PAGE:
The long running BBC soap EastEnders has recently been tackling a difficult and sensitive subject, as the character Lola Pearce undergoes brain tumour treatment. The storyline has met with a huge response from fans and current and former brain tumour patients.
The show’s scriptwriters carried out some careful research to prepare for the storyline, including working with the charity Brain Tumour Research to ensure that the portrayal was accurate and realistic.
The actress who plays Lola, Danielle Harold, talked to brain tumour patients in preparation for the role, and discovered how the condition affected their family and friends.
Now the storyline is coming to a conclusion, Danielle has taken time out of her schedule to meet Kylie Weatherby, 24, who was diagnosed with an aggressive brain tumour when she was pregnant with twins in 2021. Kylie was diagnosed with a grade 4 glioblastoma multiforme (GBM), which is fast growing and required immediate treatment.
Kylie underwent chemotherapy and radiotherapy, but unfortunately, she was diagnosed with a further brain tumour last year, this time a rare stage two pleomorphic xanthoastrocytoma (PXA) tumour. She is currently undergoing further treatment and described watching EastEnders as an emotional experience.
She said: “When the doctor told Lola and Jay they’d found a brain tumour and that it could be cancerous, I was biting my lip. Then they started crying and I just let it out. When you’ve been through it yourself, watching someone else go through it is really emotional.”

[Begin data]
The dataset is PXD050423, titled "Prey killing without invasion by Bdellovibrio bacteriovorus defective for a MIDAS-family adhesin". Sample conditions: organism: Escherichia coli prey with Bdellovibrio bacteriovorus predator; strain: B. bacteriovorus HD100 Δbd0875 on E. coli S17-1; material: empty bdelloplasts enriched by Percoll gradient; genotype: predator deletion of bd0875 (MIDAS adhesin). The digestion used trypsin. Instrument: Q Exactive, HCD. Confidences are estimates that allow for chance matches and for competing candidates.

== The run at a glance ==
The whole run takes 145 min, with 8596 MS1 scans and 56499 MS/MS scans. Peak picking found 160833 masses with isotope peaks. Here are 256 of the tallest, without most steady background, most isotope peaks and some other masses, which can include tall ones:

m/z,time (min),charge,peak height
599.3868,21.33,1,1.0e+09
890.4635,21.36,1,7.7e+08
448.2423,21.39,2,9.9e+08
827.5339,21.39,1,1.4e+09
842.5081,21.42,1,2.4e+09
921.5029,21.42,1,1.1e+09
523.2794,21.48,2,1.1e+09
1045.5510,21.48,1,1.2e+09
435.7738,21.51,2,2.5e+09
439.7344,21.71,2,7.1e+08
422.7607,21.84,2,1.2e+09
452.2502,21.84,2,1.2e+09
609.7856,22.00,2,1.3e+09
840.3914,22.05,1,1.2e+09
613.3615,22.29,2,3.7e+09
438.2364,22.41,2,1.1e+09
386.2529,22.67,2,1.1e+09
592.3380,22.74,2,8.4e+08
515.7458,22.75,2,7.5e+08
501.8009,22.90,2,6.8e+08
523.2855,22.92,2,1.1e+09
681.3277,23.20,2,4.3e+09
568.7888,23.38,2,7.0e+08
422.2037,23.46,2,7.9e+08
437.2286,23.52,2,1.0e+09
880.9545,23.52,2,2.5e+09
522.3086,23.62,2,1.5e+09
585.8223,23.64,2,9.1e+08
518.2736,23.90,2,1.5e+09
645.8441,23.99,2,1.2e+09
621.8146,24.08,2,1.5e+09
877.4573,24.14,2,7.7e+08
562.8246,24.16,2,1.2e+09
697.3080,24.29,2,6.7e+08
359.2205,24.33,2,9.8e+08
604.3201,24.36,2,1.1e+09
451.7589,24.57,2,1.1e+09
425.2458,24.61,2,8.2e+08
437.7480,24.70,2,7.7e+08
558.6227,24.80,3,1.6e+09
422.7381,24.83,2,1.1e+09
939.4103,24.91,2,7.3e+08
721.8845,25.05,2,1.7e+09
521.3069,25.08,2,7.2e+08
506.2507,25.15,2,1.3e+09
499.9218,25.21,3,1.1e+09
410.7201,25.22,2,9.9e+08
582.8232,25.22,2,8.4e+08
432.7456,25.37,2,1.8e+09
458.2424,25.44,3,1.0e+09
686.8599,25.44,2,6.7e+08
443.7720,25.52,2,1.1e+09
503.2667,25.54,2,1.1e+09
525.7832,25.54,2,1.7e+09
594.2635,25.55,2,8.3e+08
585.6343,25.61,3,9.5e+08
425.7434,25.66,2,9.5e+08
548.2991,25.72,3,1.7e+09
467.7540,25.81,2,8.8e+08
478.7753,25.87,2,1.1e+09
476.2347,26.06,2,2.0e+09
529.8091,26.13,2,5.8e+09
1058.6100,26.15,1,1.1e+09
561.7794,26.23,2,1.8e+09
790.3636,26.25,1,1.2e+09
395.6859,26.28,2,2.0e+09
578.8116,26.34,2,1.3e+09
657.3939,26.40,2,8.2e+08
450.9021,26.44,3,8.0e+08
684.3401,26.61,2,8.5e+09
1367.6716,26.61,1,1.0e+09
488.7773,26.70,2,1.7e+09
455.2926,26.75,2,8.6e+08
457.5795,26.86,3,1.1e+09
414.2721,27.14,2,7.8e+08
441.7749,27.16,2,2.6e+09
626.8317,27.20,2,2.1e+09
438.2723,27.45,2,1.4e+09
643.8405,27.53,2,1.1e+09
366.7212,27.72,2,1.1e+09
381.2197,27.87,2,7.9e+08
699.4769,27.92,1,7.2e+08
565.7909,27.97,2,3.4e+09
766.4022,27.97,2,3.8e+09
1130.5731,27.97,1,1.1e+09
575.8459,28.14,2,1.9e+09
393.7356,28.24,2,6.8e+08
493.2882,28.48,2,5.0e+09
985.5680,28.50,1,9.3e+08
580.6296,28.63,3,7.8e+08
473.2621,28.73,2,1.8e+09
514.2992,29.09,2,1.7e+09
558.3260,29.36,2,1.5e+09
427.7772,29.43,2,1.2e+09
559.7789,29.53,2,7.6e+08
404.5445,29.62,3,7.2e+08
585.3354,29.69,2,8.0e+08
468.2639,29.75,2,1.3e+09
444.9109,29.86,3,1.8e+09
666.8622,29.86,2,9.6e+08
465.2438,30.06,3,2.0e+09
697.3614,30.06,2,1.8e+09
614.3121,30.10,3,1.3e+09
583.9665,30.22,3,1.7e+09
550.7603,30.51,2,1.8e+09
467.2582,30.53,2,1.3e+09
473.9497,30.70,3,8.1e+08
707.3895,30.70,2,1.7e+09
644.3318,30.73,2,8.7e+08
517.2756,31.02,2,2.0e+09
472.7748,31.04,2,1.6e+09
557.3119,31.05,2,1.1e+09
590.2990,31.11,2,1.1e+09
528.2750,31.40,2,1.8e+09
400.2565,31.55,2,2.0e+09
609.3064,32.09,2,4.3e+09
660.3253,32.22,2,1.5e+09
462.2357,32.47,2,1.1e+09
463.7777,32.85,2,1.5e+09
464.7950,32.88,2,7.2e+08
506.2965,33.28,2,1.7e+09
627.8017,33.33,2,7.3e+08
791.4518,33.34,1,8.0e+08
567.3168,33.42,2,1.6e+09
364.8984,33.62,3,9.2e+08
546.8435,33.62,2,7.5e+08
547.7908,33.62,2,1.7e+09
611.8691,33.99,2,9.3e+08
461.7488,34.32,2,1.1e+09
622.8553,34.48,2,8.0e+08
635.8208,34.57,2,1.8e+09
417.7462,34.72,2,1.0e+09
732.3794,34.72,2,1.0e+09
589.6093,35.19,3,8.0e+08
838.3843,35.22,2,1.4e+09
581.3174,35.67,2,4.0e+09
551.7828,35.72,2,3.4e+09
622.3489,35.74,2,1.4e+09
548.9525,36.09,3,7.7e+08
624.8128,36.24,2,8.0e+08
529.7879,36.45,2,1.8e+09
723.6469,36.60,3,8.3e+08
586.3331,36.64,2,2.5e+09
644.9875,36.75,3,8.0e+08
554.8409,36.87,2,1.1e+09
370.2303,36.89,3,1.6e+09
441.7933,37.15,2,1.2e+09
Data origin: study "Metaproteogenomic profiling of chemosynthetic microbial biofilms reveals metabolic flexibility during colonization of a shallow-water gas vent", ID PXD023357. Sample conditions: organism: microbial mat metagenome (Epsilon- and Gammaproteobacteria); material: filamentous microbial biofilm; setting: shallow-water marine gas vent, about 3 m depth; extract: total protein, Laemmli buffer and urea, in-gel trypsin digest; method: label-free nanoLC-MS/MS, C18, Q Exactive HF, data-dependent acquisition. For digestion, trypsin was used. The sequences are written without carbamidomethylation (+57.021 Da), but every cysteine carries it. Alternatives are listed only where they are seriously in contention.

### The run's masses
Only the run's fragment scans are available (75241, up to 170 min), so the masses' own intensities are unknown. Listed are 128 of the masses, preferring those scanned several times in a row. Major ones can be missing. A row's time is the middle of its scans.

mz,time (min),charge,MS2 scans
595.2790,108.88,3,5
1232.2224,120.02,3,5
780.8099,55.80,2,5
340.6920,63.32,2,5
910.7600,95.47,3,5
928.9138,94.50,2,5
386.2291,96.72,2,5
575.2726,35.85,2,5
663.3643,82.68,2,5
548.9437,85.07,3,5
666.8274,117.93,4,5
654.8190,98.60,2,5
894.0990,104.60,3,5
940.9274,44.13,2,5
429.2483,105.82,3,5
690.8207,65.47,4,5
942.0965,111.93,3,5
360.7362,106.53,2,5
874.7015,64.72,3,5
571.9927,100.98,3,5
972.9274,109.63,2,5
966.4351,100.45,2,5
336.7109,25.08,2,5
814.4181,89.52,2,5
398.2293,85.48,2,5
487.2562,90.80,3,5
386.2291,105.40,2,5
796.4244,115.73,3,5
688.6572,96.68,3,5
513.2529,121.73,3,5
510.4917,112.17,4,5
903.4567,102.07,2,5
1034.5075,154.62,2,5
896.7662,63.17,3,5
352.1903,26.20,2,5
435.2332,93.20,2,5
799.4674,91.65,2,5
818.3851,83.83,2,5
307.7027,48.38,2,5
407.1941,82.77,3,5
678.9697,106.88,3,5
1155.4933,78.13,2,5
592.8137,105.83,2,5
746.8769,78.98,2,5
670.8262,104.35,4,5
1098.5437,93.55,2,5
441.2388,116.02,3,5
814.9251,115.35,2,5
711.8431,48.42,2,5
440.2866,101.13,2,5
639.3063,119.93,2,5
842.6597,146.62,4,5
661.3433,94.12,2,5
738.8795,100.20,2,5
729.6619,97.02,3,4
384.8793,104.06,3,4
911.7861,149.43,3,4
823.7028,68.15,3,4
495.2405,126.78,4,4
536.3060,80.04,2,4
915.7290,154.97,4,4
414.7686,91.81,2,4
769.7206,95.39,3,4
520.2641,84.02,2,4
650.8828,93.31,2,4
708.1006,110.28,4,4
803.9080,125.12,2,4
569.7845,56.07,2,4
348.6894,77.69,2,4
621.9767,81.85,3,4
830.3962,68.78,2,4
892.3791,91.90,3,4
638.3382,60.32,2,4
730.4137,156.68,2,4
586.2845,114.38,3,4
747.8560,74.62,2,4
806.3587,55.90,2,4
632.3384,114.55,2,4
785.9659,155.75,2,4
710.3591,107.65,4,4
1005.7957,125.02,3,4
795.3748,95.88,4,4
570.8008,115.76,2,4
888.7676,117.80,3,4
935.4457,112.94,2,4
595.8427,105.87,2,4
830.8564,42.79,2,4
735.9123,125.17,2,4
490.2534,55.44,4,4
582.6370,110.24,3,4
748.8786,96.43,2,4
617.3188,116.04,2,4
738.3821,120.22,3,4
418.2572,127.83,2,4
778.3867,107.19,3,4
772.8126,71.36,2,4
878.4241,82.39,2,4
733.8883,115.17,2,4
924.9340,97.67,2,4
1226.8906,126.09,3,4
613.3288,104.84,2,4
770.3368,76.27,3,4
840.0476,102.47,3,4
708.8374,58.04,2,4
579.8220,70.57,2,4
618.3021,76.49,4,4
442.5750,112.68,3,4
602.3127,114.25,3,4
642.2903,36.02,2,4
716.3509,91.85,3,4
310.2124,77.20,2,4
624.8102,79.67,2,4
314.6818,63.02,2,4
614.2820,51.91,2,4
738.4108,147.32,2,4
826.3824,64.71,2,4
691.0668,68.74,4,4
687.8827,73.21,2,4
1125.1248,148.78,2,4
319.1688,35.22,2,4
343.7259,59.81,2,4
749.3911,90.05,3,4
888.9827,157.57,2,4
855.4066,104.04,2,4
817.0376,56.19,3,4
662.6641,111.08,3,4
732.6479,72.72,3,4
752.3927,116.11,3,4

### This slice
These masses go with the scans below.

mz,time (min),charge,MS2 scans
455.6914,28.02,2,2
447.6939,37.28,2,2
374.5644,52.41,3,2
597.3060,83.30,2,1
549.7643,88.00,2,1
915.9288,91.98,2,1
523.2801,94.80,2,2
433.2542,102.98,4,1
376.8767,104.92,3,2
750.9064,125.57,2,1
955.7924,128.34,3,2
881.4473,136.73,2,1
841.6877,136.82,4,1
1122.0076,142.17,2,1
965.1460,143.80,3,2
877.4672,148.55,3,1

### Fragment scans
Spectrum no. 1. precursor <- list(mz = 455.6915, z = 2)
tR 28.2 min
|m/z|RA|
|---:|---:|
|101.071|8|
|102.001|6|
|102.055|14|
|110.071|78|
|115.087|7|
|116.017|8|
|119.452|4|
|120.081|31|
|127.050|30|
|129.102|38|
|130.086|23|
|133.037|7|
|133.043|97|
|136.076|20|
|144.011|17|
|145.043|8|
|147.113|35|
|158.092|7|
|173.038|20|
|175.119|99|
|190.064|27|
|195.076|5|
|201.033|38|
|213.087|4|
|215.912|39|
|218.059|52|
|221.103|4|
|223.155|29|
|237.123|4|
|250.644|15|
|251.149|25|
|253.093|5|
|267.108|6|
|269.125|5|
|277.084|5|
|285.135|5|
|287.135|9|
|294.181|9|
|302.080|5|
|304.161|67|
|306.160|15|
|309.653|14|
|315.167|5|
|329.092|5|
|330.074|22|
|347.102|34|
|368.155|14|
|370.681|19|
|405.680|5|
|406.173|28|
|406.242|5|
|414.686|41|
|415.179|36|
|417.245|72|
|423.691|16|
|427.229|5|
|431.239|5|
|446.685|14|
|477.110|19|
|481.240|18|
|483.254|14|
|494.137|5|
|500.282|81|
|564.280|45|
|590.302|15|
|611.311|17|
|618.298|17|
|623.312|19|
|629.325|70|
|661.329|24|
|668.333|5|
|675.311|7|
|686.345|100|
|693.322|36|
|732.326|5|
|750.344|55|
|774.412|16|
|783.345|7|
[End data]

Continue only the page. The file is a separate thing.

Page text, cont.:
The charity Brain Tumour Research arranged for Kylie to meet Danielle Harold and tour the EastEnders studios in Borehamwood.
Kylie said: “I’m so grateful to the charity for organising my visit to EastEnders and for introducing me to Danielle, who I hit it off with straight away. It was without a doubt one of the happiest days of my life, and such an amazing treat.”
Miss Harold said: “It was great meeting Kylie and honestly felt like we’d known each other for years.”
“I showed her around the set, introduced her to my fellow cast members, chatted to her about her journey post-diagnosis and asked if there was anything I should do with Lola because it’s so important that I reflect what’s happening to real people in the brain tumour community.”
Danielle went on to explain how many people have been in contact with her since the story began.
She said: “’It’s become quite hard for me to switch off. I’ve not really wanted to switch off, to be honest, because I’ve got to meet so many people that live with brain tumours, people that have lost loved ones to brain tumours, children that have died as well, it’s become such a huge part of my life with these people, I can’t thank them enough for sharing their stories.”
Charities and other organisations are currently campaigning to raise awareness of brain tumours, which currently receives far less research funding than most other types of cancer.
Glioblastomas are the most common type of brain tumour. They can be treated with radiation therapy by specialist consultants including Mr George Samandouras of Amethyst Radiotherapy.